TOKELAND — Artist Judith Altruda wasn’t on a treasure hunt. But what she discovered has the Shoalwater Bay Tribe buzzing with excitement.
In the attic of an old building in Grayland, Altruda uncovered about 70 paintings dating back many decades. The still lifes, nudes and portraits were water damaged and mildewed, but all had a distinctive style.
Closer examination revealed they were the work of Eugene Landry, whose history overcoming a significant disability was as remarkable as Altruda’s find.
Now the tribe is gearing up to exhibit the work at the Shoalwater Bay Heritage Museum this summer, eager to tell Landry’s tale.
“I think for us it’s bringing back part of our history,” said Charlene Nelson, tribal chairwoman, pride rippling through her voice.
““We are trying to build an audience for Gene’s work,” Altruda added. As well as renovation work on the pictures, she has worked to compile a 52-page catalogue of memories called “Portrait of Gene” that pays tribute to his “unbreakable creative spirit.”
This has been produced with funding from a Humanities Washington 2019 Storytellers Grant and is being sold at cost.
Landry died in 1988 aged 50 after a career as an artist that spanned crucial decades in Southwest Washington Native American history.
Confined to a wheelchair because of an illness during his late teenage years, he taught himself to paint and draw left handed after a further serious injury. As his physical abilities drained, toward the end he was painting with a brush clamped in his mouth, with family members squeezing paint onto his palette.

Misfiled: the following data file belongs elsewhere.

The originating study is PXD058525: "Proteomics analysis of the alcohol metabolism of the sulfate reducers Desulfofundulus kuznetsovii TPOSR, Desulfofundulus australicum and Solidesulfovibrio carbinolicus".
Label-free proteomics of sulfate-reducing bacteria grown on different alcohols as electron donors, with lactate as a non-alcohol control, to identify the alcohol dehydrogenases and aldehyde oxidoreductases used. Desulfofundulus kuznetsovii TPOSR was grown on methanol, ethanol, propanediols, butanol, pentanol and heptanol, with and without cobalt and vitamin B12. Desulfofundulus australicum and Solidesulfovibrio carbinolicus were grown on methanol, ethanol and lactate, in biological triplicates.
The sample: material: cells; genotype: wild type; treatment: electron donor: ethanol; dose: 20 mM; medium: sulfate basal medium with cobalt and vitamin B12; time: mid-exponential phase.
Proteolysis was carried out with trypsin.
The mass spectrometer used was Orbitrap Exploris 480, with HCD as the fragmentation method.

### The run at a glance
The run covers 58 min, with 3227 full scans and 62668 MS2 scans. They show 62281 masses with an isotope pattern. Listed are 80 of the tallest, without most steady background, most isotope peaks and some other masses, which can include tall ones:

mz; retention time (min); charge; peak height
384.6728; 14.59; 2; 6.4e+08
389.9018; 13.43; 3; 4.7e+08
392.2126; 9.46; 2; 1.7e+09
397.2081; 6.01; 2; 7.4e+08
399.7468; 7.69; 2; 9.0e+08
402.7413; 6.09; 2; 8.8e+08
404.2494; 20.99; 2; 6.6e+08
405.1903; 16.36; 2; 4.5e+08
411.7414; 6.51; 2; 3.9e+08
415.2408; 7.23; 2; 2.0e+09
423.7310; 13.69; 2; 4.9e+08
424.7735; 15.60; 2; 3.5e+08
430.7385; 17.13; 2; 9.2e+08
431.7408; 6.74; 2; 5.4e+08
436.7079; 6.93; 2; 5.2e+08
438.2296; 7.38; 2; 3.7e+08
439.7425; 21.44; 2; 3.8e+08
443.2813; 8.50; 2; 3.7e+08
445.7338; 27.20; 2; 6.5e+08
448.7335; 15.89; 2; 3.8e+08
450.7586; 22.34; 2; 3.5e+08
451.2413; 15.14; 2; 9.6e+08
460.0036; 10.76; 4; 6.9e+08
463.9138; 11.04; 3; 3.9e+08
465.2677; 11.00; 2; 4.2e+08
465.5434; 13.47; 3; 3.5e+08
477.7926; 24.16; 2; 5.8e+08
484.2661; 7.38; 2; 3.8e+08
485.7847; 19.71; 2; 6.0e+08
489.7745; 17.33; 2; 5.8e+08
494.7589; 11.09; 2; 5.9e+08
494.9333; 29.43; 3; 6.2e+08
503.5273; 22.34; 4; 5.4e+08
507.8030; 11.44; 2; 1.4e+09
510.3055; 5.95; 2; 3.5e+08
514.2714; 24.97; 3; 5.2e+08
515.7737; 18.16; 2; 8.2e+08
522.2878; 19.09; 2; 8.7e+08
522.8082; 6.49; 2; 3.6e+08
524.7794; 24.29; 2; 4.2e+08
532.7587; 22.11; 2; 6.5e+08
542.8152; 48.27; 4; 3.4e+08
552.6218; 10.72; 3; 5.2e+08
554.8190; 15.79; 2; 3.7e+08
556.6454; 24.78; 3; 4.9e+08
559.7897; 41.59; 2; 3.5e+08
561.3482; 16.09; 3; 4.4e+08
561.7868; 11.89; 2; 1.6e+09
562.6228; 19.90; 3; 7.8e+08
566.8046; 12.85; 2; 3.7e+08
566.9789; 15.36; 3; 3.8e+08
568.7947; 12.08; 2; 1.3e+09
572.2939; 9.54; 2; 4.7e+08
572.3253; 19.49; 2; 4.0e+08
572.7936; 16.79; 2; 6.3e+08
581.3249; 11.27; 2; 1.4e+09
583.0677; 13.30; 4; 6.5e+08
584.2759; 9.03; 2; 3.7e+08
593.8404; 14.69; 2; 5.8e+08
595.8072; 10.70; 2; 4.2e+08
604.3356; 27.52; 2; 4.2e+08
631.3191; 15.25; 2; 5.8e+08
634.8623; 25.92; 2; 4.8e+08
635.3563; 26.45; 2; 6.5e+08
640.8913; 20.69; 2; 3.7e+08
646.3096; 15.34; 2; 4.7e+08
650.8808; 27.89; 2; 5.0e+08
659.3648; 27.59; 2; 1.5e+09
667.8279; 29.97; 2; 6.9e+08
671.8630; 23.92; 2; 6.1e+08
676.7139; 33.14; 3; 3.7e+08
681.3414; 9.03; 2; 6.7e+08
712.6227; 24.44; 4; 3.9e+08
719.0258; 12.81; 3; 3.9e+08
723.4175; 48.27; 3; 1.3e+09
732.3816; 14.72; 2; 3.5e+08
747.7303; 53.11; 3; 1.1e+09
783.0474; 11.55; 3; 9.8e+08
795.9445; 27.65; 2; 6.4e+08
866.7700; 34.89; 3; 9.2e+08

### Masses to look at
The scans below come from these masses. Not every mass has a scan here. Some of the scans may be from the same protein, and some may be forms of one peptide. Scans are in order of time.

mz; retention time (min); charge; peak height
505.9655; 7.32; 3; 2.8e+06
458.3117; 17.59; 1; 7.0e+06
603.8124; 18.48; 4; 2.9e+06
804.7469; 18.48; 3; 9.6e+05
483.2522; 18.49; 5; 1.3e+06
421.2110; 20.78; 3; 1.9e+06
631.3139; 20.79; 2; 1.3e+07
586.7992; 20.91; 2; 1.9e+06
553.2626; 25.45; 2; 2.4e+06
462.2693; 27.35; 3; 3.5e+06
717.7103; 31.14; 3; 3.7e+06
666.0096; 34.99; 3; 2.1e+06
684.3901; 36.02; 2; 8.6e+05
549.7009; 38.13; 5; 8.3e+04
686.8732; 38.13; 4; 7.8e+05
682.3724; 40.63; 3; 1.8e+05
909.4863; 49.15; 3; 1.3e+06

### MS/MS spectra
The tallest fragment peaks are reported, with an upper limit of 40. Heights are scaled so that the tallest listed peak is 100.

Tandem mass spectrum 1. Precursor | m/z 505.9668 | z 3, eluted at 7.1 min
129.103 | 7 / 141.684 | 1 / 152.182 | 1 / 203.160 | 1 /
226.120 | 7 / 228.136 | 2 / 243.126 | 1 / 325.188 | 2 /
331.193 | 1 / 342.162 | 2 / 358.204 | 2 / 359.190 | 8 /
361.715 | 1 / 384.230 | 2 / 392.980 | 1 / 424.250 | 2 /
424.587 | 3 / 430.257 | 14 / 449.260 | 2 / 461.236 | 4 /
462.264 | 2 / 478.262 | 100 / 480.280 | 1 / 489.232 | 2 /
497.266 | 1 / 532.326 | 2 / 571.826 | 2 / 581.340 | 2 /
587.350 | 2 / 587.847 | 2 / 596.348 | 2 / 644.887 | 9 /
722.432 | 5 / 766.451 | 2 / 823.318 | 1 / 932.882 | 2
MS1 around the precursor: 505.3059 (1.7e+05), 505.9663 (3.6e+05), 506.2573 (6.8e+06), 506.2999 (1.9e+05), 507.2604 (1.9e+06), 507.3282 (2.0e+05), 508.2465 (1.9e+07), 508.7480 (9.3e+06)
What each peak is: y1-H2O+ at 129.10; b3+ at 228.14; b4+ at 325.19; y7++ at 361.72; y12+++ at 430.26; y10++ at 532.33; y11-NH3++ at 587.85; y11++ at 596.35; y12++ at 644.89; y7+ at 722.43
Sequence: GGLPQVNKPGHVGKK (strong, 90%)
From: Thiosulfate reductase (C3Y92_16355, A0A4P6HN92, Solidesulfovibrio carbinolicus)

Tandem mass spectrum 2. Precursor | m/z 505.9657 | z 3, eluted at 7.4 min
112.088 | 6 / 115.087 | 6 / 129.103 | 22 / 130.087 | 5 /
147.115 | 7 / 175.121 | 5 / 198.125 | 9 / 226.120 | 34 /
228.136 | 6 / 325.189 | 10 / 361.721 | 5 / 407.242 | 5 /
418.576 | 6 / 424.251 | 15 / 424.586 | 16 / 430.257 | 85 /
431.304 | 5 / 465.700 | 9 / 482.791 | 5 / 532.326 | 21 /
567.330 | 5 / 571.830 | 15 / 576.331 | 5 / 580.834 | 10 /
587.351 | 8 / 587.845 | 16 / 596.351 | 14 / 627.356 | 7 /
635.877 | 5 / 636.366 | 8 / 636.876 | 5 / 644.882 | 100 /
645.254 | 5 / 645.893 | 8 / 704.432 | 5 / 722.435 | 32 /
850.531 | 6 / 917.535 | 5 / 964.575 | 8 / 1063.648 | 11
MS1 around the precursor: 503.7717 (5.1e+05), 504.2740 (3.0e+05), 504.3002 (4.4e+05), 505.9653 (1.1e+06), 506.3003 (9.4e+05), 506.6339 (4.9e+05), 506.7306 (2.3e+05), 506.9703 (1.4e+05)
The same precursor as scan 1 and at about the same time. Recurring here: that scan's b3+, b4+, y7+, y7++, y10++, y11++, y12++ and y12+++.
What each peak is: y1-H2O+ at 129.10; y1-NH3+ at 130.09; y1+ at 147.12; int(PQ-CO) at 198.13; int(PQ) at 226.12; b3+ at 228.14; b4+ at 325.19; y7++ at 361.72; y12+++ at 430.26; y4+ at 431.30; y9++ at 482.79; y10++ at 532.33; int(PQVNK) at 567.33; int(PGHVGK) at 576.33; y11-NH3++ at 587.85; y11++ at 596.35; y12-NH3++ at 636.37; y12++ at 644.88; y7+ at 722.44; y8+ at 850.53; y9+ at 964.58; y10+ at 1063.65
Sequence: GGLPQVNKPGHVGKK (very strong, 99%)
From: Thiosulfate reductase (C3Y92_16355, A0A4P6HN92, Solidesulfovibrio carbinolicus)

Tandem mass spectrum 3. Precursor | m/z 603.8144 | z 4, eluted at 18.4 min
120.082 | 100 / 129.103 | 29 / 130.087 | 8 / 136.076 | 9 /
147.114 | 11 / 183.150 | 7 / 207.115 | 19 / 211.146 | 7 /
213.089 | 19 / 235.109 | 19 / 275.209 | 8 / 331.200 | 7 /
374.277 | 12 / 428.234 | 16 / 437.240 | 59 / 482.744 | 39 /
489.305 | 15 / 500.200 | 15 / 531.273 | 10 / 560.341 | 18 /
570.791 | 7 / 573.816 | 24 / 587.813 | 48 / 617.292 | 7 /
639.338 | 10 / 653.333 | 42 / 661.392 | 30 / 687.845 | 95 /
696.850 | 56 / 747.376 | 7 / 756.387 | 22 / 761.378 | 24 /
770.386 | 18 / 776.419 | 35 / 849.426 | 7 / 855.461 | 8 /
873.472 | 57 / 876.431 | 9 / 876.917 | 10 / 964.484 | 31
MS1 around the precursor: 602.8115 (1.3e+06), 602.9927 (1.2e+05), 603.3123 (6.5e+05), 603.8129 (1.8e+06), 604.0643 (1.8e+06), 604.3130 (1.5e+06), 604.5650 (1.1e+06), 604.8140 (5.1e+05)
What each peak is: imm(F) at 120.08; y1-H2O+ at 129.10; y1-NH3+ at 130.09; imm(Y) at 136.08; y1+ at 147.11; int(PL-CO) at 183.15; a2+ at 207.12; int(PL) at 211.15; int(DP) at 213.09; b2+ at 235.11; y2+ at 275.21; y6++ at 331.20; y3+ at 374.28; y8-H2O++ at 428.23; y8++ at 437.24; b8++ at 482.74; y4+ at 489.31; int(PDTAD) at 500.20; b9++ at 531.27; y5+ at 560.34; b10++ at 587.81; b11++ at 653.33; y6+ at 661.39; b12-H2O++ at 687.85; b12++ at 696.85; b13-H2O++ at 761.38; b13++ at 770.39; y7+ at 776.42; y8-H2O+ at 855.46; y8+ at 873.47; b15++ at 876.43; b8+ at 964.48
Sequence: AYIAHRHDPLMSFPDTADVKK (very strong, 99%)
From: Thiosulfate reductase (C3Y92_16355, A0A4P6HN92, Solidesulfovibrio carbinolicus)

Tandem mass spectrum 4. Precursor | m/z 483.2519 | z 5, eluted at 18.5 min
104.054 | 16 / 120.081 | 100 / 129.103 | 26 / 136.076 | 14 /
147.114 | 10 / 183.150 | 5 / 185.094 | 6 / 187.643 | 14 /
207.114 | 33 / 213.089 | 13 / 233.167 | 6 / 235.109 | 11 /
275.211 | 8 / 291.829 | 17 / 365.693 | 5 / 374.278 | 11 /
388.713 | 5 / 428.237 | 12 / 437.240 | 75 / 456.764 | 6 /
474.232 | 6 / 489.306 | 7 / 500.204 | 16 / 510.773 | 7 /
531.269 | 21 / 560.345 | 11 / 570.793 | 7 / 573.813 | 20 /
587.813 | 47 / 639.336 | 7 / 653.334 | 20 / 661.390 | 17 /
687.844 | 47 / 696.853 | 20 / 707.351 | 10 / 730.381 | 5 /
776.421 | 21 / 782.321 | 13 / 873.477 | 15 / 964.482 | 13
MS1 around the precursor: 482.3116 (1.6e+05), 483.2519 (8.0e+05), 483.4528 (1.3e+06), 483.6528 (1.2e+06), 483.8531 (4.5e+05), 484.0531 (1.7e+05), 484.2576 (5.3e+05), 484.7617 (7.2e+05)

His determination is mirrored by those working to bring his life and art to the attention of the public. “There’s no way it can’t happen,” Altruda beamed. “There’s no stopping it!”
Landry was of Hoh and Quileute descent. He was born in 1937 in Taholah on the Quinault Reservation, the son of a professional boxer, Austin Rossander, whose ring name was “Fighting Jack Rosy.”
When his biological parents encountered life difficulties, another couple stepped forward. He was adopted by Myrtle and Fred Landry, and grew up at Shoalwater Bay.
He attended Ocosta schools and was reportedly a vital young man, boxing like his real father, playing football and running, as well as developing his art.
During his senior year, tubercular meningitis paralyzed his legs and this sent him to the Cushman Indian Hospital near Tacoma. During later rehabilitation, aides dropped him — causing a spine injury and permanent damage to his dominant right arm. “He trained himself to paint with his left hand,” Altruda said.
After coping at first with braces and crutches, he eventually had to remain in a wheelchair, later driving a car with adapted hand controls.
“He was quite the buff athlete and hard inside,” Altruda said, suggesting that helped drive him to overcome adversity.
Landry’s art was distinctive. “Gene didn’t have the opportunity to study with other traditional artists growing up,” Altruda said.
Details of his life appear on her blog. She writes that in 1961, Landry enrolled in art school in Seattle. He was married to Sharon Billingsley, an artist and model, for seven years and they traveled to Paris to study post-impressionism.